KPMG identifies top 3 risks to sustainable business growth

  • Global trade restrictions, geopolitical uncertainty, and AI governance gaps
  • 5 initial steps for CEOs to take to navigate current “polycrisis” environment

Source: Top risks forecast: Bottom lines for business in 2024 and beyond, KPMG International, June 2024.

Global businesses are facing slowing growth and mounting challenges to long-term sustainability, according to a new report from KPMG International. The findings in KPMG’s Top risks forecast: Bottom lines for business in 2024 and beyond shine a light on the multifaceted, complex challenges facing companies looking to grow internationally at a time of increasing divergence on regulation, conflict, technological advancement and political uncertainty.

The report’s analysis identifies the three most critical risks for businesses right now, known as ‘bottom lines’, likely to impact operations this year and beyond:

  1. Trade policy restrictions: Global trade restrictions have been on the rise, with approximately 3,000 restrictions imposed, nearly tripling since 2019. This trend of protectionist trade policies poses challenges for organizations operating in international markets. Such restrictions can create barriers and hinder economic growth, affecting supply chains and market access.
  2. Vulnerability calling for operational resilience: The geopolitical landscape is characterized by increasing vulnerability, driven by various factors such as rapid technological advancements, climate change, and geopolitical tensions. In 2023, a staggering 91 countries were involved in some form of conflict, a significant increase from 58 in 2008. This escalation of conflict has a profound impact on the global economy, with conflict estimated to have a 12.9 percent impact on global GDP.
  3. AI governance gaps: Artificial Intelligence (AI) has become a transformative force across industries, with investment in AI increasing more than fivefold between 2013 and 2023. While AI presents immense opportunities, it also brings about governance gaps that organizations must address.  

Stefano Moritsch, Global Geopolitics Lead at KPMG International, said: “To some extent, the COVID pandemic was a rehearsal for some of the broader risks and profound threats facing companies today. Leaders have developed a degree of resilience but, for the first time in modern history, they’re facing challenges on multiple fronts – from conflict to complex regulation, climate change and a ‘patchwork’ adoption of AI in different nations and regions.”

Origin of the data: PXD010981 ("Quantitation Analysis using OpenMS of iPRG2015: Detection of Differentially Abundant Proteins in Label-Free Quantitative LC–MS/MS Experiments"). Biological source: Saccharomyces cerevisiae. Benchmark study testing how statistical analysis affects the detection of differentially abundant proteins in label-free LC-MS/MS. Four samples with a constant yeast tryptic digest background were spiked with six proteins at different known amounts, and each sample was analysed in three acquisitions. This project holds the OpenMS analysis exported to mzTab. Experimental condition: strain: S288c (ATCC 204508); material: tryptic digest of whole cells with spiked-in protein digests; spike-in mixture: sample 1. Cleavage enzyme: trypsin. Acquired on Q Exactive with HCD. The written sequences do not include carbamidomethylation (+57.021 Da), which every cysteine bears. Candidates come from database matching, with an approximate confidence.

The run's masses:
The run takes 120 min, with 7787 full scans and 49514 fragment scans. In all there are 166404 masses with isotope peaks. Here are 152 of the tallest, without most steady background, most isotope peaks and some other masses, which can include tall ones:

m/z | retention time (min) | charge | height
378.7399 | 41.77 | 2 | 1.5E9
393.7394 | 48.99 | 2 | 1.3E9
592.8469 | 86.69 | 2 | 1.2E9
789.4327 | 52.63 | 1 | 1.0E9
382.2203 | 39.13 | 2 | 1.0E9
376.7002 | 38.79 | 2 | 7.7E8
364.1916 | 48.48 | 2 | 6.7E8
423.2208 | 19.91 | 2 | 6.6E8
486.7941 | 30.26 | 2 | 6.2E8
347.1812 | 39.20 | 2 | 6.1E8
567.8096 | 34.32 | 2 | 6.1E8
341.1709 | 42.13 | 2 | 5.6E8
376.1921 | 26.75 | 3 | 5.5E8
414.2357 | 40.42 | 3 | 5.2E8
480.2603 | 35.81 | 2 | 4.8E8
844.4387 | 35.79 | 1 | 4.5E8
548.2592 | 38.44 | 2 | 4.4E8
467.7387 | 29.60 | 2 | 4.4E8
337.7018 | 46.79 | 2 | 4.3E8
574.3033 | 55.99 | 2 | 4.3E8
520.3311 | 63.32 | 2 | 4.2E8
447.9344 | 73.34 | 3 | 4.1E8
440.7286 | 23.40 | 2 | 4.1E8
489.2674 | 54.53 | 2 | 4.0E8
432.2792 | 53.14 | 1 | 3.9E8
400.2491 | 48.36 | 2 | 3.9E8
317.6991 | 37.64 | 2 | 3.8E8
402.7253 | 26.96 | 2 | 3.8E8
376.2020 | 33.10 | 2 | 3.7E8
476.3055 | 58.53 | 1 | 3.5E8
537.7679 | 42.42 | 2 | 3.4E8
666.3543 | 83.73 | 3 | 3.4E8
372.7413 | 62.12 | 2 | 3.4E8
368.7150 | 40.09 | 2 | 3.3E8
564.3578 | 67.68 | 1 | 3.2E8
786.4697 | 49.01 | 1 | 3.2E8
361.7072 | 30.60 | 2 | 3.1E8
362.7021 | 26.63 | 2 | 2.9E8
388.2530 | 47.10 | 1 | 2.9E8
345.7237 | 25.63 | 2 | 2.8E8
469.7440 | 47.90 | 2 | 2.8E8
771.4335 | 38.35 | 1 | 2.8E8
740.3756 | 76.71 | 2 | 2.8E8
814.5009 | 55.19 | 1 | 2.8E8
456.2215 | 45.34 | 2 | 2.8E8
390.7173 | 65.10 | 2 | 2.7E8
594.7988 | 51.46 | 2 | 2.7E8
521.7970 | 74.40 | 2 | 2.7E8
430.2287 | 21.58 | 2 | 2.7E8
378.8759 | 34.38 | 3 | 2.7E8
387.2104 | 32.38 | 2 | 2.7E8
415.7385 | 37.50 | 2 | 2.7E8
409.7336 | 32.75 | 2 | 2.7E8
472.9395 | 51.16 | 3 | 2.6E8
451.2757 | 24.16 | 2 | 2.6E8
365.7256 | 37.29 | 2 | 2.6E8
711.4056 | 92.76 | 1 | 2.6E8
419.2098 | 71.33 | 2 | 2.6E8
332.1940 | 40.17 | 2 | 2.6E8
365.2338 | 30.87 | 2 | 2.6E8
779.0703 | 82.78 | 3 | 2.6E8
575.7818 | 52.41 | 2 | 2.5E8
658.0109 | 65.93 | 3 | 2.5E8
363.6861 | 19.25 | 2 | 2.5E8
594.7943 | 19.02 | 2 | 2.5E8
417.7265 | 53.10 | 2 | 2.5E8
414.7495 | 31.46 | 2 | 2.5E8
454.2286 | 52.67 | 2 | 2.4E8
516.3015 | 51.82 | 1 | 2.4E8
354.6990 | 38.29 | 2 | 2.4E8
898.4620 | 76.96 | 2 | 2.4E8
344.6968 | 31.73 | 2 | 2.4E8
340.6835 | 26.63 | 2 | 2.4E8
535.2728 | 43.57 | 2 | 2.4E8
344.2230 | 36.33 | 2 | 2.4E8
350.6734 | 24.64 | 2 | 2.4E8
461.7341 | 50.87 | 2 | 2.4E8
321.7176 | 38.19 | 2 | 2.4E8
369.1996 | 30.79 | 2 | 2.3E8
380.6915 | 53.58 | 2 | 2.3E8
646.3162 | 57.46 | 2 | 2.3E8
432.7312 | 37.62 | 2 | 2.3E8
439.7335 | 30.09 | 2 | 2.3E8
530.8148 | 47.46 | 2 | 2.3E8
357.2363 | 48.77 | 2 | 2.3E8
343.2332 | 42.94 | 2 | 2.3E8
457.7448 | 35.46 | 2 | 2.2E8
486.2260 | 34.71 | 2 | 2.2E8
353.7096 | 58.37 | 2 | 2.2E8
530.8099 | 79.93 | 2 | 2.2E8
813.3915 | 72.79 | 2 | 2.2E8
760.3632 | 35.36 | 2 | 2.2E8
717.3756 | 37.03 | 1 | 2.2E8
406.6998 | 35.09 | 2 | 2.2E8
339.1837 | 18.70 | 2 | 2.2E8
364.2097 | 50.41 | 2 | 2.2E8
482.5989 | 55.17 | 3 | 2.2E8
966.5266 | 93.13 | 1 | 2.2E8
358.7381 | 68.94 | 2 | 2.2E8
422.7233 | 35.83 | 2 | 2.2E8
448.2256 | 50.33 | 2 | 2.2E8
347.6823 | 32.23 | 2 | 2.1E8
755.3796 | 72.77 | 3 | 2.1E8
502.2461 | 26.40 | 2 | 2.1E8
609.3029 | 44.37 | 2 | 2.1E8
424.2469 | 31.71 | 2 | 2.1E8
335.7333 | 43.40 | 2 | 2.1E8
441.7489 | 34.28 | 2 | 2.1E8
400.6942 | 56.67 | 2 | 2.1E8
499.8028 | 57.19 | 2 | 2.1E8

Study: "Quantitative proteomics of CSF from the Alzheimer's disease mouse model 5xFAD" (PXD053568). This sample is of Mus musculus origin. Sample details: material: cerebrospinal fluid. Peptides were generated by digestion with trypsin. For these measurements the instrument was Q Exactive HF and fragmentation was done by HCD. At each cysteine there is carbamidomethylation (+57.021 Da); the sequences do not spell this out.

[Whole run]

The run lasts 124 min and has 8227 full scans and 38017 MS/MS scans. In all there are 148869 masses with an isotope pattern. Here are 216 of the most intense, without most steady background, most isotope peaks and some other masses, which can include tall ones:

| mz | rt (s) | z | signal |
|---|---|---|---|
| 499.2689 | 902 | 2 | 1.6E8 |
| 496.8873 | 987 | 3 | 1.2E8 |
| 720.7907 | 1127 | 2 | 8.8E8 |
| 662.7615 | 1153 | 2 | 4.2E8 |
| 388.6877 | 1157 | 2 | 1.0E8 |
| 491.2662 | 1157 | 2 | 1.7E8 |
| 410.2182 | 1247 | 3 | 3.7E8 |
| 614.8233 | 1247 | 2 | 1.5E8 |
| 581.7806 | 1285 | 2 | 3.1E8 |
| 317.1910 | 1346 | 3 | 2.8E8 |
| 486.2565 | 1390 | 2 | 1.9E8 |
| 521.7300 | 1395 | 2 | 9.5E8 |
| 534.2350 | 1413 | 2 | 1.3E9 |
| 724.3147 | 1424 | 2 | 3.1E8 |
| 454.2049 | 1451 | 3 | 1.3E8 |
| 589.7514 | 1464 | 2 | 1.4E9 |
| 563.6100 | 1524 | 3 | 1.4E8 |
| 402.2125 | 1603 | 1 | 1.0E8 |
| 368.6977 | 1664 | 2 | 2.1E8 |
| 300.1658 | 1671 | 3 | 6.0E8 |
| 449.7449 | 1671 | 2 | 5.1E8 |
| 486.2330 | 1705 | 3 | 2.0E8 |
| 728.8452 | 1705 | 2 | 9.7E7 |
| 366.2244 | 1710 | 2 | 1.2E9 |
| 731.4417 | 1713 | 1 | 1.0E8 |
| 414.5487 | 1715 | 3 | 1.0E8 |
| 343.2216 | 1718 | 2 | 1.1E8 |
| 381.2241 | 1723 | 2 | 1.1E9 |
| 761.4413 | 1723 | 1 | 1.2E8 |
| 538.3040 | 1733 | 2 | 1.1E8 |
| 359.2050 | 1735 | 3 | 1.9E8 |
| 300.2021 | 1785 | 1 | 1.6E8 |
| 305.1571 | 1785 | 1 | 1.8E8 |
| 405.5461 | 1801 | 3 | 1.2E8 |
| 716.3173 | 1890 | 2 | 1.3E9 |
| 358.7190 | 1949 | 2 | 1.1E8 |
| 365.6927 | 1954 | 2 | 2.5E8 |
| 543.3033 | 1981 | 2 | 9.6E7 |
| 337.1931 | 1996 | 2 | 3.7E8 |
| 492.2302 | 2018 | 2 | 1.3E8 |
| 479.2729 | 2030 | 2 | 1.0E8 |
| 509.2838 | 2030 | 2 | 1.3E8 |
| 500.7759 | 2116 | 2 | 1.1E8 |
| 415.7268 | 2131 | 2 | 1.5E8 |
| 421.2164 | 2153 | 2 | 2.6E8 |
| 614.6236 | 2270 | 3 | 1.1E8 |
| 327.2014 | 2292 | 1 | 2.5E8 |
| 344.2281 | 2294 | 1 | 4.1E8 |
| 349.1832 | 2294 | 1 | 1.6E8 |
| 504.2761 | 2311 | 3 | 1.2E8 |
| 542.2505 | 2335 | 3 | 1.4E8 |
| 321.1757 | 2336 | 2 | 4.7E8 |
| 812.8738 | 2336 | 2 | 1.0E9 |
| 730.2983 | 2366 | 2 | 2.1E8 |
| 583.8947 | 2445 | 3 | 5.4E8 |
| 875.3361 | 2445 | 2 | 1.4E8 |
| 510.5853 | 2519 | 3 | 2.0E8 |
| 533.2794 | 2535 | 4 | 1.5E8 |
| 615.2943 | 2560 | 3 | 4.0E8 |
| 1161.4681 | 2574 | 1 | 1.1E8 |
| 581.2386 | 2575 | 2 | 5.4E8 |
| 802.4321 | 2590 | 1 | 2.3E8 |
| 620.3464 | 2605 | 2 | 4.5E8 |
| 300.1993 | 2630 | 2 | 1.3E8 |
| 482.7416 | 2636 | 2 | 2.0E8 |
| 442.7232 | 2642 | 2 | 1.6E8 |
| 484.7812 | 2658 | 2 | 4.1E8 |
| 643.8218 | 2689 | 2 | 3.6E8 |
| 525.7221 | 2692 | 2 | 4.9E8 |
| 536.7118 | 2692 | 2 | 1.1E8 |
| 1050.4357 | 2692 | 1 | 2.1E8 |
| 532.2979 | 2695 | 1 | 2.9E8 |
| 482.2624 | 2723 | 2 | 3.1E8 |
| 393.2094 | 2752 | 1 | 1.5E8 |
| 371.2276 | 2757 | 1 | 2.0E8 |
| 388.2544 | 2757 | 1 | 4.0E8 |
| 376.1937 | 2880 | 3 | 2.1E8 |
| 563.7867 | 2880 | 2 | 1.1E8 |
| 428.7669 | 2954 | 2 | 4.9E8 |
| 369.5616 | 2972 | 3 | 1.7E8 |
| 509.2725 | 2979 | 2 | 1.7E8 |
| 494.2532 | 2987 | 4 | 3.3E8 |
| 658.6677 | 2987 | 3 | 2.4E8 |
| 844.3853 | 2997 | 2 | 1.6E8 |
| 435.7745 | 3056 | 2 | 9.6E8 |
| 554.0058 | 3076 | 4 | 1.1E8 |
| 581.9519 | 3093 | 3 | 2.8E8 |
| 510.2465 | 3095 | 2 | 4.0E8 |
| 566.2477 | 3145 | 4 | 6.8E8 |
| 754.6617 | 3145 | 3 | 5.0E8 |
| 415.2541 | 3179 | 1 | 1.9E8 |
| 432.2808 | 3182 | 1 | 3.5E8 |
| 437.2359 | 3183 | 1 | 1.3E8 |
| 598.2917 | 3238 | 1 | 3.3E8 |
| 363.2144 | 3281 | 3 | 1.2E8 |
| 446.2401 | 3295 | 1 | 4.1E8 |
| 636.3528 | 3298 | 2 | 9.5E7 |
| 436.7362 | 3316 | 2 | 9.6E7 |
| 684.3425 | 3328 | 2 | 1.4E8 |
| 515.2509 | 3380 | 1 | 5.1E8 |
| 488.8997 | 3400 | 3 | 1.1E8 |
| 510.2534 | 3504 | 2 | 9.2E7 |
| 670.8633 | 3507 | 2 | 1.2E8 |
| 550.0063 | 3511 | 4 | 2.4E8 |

KPMG identifies top 3 risks to sustainable business growthJohan Idris (pic), Managing Partner of KPMG in Malaysia, concurred and pointed out that the rise of trade protectionism could disrupt Malaysia’s export-oriented economy which accounts for 66.1% of Malaysia’s GDP in 2023, adding, “Recent global events have revealed the fragility of the global trade ecosystem and disruptions will continue to impact organizations unable to shore up ample defenses. The way forward is for business leaders to build adaptive capacity to strengthen operational resilience. This can be done through an approach of top-down policy mandate and bottom-up corporate capabilities.”

He also highlighted the urgency for Malaysia to navigate the evolving landscape of AI governance, which will ensure the responsible integration of this transformative technology into the nation's economic fabric. On the AI front, while the Malaysian government is developing a governance and ethics code framework, companies must proactively shape their own AI strategies. The rapid advancements in AI mean that any regulatory measures will quickly become outdated, so businesses must stay ahead by taking the initiative in AI integration and governance.

"AI presents a significant opportunity to revolutionize Malaysia’s industries. However, it is equally important to establish clear guidelines that address ethical considerations and mitigate potential risks associated with AI deployment,” said Johan.
For organizations to effectively navigate the current “polycrisis” environment, KPMG’s report outlines five initial steps CEOs can take today:

  1. Conduct a comprehensive risk assessment
  2. Stay informed and monitor geopolitical developments
  3. Diversify supply chains
  4. Enhance operational resilience
  5. Foster strong stakeholder relationships.

KPMG has also developed a heat map looking at the impact of the top risks on individual key sectors. The analysis reveals the world’s energy and natural resources industry is the most exposed to risks, driven especially by uncertainty in the Middle East and the increasing politicization of access to minerals and crucial resources. The infrastructure industry and financial services are second and third, with both facing threats from AI governance gaps and growing economic headwinds.

KPMG’s analysis also revealed that the energy and natural resources sector recorded the lowest Financial Performance Index (FPI) score amongst all sectors. KPMG FPI is a measure of financial health based on data from over 40,000 companies globally. A lower score suggests underperformance and potential financial instability within the sector. This underperformance highlights the urgent need for companies within this sector to reassess their strategies, manage risks effectively, and adapt to changing market conditions to improve their financial health.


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